Although Nawabi wed Hafiz in an arranged marriage shortly after she completed high school, she continued to pursue her career. Hafiz was always very supportive of her studies, Nawabi says, and she feels lucky that her parents chose him for her husband.

Despite the large age difference between them — he was 32 and she was 16 — Nawabi felt completely at ease meeting her fiancé for the first time. She simply opened the front door to Hafiz and his parents and offered her hand. "My husband still says to me, 'I can't believe how brave you were,'" she says. "And I don't know why I was. It just felt right."

Even though Nawabi had four children with Hazif by the time she was 24, she was determined to continue her education. She participated in a work-study program at a university in Kabul, teaching in the morning and attending classes in the afternoon. Eventually, she became the supervisor of all elementary-school teachers in the city. Somehow, in between all her work and studying, she found time to spend with her children.

So, when Nawabi found herself cooped up in a New Delhi hotel room with nothing to do but think of her children in the snowy mountains of Afghanistan, she nearly went insane. "It almost killed me," Nawabi recalls. "I couldn't sleep. I had no appetite. I was depressed." She wasn't even able to bring any photos of the children in her rush out of the country. Her only consolation came from reading the Koran, the sacred religious text of Islam. Hafiz, she believes, internalized the pain much more than she did and blamed himself for the family's separation.

But Nawabi continued to remind her husband that what had happened in Afghanistan was no one's fault. "[The government] tried to find bad things to accuse us of, but we were innocent in every way," she says.


But even with Hafiz, Nawabi's life was incomplete without her kids. When she saw them for the first time in two months at a bus stop in India, she was taken aback by the impact the journey had upon them.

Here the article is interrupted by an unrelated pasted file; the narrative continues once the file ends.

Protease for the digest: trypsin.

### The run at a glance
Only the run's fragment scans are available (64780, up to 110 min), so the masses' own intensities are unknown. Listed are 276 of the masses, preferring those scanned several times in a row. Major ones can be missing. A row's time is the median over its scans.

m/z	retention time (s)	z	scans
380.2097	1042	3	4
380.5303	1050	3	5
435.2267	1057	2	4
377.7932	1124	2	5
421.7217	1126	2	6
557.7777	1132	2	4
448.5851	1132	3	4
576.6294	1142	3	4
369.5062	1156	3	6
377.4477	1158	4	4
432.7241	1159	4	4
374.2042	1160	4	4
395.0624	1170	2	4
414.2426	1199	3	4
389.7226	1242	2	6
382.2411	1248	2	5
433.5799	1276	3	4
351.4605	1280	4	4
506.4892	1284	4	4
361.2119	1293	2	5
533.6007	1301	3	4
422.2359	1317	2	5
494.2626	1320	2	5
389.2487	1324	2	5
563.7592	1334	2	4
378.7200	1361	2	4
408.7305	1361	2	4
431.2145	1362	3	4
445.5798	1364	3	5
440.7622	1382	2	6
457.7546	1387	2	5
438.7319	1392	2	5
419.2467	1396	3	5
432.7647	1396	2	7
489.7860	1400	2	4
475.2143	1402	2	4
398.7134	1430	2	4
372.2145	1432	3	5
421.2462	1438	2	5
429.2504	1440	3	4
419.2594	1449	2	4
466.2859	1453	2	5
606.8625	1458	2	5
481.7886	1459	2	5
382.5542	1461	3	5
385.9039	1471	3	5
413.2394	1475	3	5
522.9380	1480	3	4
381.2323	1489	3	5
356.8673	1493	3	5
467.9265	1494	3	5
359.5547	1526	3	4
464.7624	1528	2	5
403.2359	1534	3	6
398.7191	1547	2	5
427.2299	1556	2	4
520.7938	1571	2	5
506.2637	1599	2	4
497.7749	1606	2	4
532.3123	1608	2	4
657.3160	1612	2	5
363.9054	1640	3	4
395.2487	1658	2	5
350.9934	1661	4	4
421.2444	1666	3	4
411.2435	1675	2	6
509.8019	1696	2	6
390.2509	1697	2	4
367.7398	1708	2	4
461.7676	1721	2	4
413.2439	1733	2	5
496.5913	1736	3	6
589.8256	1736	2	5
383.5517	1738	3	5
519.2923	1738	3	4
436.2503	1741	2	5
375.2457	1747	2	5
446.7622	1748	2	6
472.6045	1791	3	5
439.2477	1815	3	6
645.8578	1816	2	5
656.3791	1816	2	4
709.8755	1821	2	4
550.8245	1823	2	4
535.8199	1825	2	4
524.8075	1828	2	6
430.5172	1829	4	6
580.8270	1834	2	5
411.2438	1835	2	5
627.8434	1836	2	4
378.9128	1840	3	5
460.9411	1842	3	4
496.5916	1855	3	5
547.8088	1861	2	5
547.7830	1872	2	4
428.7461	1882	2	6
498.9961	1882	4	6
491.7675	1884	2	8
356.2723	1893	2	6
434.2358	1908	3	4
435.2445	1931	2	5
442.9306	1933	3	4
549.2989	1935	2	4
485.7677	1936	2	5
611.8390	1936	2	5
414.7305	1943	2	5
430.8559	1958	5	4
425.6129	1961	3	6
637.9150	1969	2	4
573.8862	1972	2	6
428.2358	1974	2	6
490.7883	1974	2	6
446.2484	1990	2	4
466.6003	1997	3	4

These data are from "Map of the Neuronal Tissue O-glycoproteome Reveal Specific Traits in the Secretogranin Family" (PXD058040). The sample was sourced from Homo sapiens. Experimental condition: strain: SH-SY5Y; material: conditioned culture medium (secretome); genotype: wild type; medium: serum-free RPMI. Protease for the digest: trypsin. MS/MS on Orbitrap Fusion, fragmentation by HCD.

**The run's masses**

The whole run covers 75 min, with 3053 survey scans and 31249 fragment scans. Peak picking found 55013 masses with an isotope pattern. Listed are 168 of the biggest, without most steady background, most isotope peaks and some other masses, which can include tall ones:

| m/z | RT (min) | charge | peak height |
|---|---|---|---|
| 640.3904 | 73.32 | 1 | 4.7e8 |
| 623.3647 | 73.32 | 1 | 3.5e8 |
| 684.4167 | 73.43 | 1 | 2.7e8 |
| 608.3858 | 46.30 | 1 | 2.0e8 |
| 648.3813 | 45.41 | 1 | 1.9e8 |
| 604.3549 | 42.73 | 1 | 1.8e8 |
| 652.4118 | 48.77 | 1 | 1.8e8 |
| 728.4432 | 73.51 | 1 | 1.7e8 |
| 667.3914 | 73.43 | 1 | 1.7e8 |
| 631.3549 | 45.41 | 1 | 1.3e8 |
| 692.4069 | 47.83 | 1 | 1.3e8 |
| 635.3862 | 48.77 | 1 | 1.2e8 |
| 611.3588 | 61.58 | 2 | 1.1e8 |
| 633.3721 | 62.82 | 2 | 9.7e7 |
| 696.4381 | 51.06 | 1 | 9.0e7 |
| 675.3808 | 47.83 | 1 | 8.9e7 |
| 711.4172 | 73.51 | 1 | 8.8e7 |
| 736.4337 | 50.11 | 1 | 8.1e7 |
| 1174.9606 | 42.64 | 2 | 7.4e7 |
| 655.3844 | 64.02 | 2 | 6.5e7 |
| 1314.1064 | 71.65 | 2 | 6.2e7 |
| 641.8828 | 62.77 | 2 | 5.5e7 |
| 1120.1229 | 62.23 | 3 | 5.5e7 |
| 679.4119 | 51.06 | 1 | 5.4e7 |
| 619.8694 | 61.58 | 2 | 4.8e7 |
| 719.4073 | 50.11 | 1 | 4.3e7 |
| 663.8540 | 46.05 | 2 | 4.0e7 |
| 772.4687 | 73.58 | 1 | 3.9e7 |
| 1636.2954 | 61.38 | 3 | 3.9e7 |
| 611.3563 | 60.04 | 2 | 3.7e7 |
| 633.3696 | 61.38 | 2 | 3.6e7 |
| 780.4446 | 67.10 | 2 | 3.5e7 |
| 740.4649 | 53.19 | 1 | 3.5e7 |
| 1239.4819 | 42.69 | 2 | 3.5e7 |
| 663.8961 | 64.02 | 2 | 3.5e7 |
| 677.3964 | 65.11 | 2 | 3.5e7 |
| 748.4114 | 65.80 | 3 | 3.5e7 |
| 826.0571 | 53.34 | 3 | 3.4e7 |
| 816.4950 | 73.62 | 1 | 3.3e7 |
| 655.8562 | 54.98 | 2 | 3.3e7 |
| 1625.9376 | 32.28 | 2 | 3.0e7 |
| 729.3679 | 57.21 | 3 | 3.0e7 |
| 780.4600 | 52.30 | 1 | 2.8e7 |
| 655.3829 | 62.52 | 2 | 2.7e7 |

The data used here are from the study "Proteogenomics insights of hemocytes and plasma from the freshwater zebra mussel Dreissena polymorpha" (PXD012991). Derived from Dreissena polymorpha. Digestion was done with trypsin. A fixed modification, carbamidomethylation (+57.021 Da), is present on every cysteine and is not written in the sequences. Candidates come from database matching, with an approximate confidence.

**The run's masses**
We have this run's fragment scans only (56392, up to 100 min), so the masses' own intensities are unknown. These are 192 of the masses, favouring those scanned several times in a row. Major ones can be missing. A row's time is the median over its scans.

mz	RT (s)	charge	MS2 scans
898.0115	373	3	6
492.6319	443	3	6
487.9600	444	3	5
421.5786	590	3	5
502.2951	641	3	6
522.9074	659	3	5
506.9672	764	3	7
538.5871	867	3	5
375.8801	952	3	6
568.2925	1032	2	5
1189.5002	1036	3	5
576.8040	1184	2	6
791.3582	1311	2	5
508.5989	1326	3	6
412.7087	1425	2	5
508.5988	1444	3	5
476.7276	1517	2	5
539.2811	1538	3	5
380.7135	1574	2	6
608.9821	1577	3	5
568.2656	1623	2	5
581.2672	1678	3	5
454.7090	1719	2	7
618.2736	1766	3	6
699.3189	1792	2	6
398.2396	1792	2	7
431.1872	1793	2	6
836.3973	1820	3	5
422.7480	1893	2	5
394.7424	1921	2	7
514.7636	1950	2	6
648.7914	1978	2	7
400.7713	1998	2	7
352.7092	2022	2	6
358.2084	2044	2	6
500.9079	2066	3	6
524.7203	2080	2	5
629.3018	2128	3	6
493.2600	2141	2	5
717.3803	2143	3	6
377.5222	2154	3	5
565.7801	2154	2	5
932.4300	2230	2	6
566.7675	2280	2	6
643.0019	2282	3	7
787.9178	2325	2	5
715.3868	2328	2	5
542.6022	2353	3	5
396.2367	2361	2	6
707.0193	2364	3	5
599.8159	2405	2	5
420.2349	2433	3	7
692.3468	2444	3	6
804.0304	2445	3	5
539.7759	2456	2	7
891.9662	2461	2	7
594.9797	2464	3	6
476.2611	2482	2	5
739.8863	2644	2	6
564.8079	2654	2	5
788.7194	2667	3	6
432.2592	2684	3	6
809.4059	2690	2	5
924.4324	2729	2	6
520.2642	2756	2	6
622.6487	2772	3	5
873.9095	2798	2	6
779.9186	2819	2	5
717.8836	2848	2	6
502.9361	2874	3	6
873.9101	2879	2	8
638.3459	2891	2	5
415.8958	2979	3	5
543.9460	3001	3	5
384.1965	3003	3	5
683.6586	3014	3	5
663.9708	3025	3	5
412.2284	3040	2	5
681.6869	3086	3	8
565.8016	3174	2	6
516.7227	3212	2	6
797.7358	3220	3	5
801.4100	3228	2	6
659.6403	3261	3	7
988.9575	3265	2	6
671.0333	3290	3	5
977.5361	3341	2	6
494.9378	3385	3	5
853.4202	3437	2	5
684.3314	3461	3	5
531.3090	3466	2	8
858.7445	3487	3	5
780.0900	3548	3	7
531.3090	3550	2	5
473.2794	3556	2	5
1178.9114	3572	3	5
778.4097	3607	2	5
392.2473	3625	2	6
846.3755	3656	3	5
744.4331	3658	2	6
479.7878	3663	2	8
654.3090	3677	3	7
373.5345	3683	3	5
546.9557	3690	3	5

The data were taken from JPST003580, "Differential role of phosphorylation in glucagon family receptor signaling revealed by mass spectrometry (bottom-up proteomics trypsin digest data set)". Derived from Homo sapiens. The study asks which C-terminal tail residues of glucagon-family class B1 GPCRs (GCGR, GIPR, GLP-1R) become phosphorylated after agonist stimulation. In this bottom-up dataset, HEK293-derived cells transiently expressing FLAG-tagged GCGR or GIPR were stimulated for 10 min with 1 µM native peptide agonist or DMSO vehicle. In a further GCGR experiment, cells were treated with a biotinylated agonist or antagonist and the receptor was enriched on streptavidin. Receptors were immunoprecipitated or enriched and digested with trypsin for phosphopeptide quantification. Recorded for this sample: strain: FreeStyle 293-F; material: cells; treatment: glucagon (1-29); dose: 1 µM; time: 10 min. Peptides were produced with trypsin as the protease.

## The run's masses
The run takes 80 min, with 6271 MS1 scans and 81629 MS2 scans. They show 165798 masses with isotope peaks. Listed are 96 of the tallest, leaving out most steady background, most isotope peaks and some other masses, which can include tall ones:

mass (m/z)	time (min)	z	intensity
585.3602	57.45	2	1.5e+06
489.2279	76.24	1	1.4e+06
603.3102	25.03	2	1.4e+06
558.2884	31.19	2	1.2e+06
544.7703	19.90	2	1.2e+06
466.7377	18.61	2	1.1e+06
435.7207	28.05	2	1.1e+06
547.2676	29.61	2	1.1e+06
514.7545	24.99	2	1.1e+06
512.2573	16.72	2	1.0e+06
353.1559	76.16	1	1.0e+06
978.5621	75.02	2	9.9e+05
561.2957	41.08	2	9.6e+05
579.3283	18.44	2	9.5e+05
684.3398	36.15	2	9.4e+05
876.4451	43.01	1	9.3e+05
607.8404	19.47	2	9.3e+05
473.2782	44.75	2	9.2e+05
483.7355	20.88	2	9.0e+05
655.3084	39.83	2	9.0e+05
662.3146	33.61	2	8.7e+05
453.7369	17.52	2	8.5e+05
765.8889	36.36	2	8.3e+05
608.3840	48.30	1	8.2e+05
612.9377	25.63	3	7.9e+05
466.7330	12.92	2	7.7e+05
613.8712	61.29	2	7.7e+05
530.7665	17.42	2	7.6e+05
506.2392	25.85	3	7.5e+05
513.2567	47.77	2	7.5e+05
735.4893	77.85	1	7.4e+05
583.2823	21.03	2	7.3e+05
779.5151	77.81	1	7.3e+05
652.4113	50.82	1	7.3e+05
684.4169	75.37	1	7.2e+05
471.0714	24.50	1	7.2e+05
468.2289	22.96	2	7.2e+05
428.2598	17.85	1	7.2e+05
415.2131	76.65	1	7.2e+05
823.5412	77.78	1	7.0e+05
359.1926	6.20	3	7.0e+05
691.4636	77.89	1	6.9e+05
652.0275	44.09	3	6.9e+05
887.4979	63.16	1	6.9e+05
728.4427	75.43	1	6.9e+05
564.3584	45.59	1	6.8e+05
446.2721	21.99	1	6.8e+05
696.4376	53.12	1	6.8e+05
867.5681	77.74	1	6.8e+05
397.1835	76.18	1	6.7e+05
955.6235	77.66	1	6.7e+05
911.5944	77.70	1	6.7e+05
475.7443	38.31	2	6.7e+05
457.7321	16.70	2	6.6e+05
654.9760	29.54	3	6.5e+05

Nawabi learned that during the trip, the children's bus had been stopped by soldiers working for the Soviets. The soldiers surrounded Nawabi's eldest son, demanding to know where he and his siblings were traveling. He lied, saying they were visiting their grandmother, and the soldiers threw him down in the aisle of the bus. One held a gun to Nawabi's son's face and threatened to kill him. After a few minutes, however, they moved on to harass other passengers on the bus, and luckily, all escaped the incident unharmed. Speaking of those two months still upsets Nawabi, and her children, now grown with families, still have nightmares.

Starting anew

Within three months of their reunion in India, the family was able to move to the U.S. because of Hafiz's good relations with the U.S. embassy. During her first few months in America, Nawabi felt conflicted about the changes that had taken place in her life. "On the one hand, I missed [Afghanistan], but on the other hand, my kids were alive and we were making it," she says.

Still, Nawabi had to adjust to working 12-hour days without any hired help to assist at home. Her husband could not find work as an engineer because he lacked U.S. citizenship. He was frustrated with his new job that he had taken out of necessity. "My husband was an expert on the petroleum industry in Afghanistan, but here, he went to a carpet store for work. His boss had a high-school degree. It wasn't easy for him," she says.

Nawabi, finding herself drawn towards teaching again, took evening English classes at Montgomery College so that she could pass the test required for a teacher's license. Here at Blair, she does not lead her own class but rather assists students in the Magnet program by preparing chemicals and ensuring that the necessary safety precautions are taken. "I love to be with students and books. It doesn't bother me if I'm not a teacher here. I still have a responsibility to help the students," she says.

And, she says, she has kept her responsibility as a mother and a wife over the years. She has supported her children throughout their schooling — all attended college — and has cared for her husband through his illness.

She is proud of her family and knows that, without her children's bravery, they would not have made it to where they are today. Her children never protested when Nawabi told them how they were to leave Afghanistan, nor did they complain about their situation once they arrived in the U.S. "They are heroes," Nawabi says. "I tell them that all the time."

Katy Lafen. Katy Lafen loves the Beatles, the Rutles and Spinal Tap. More »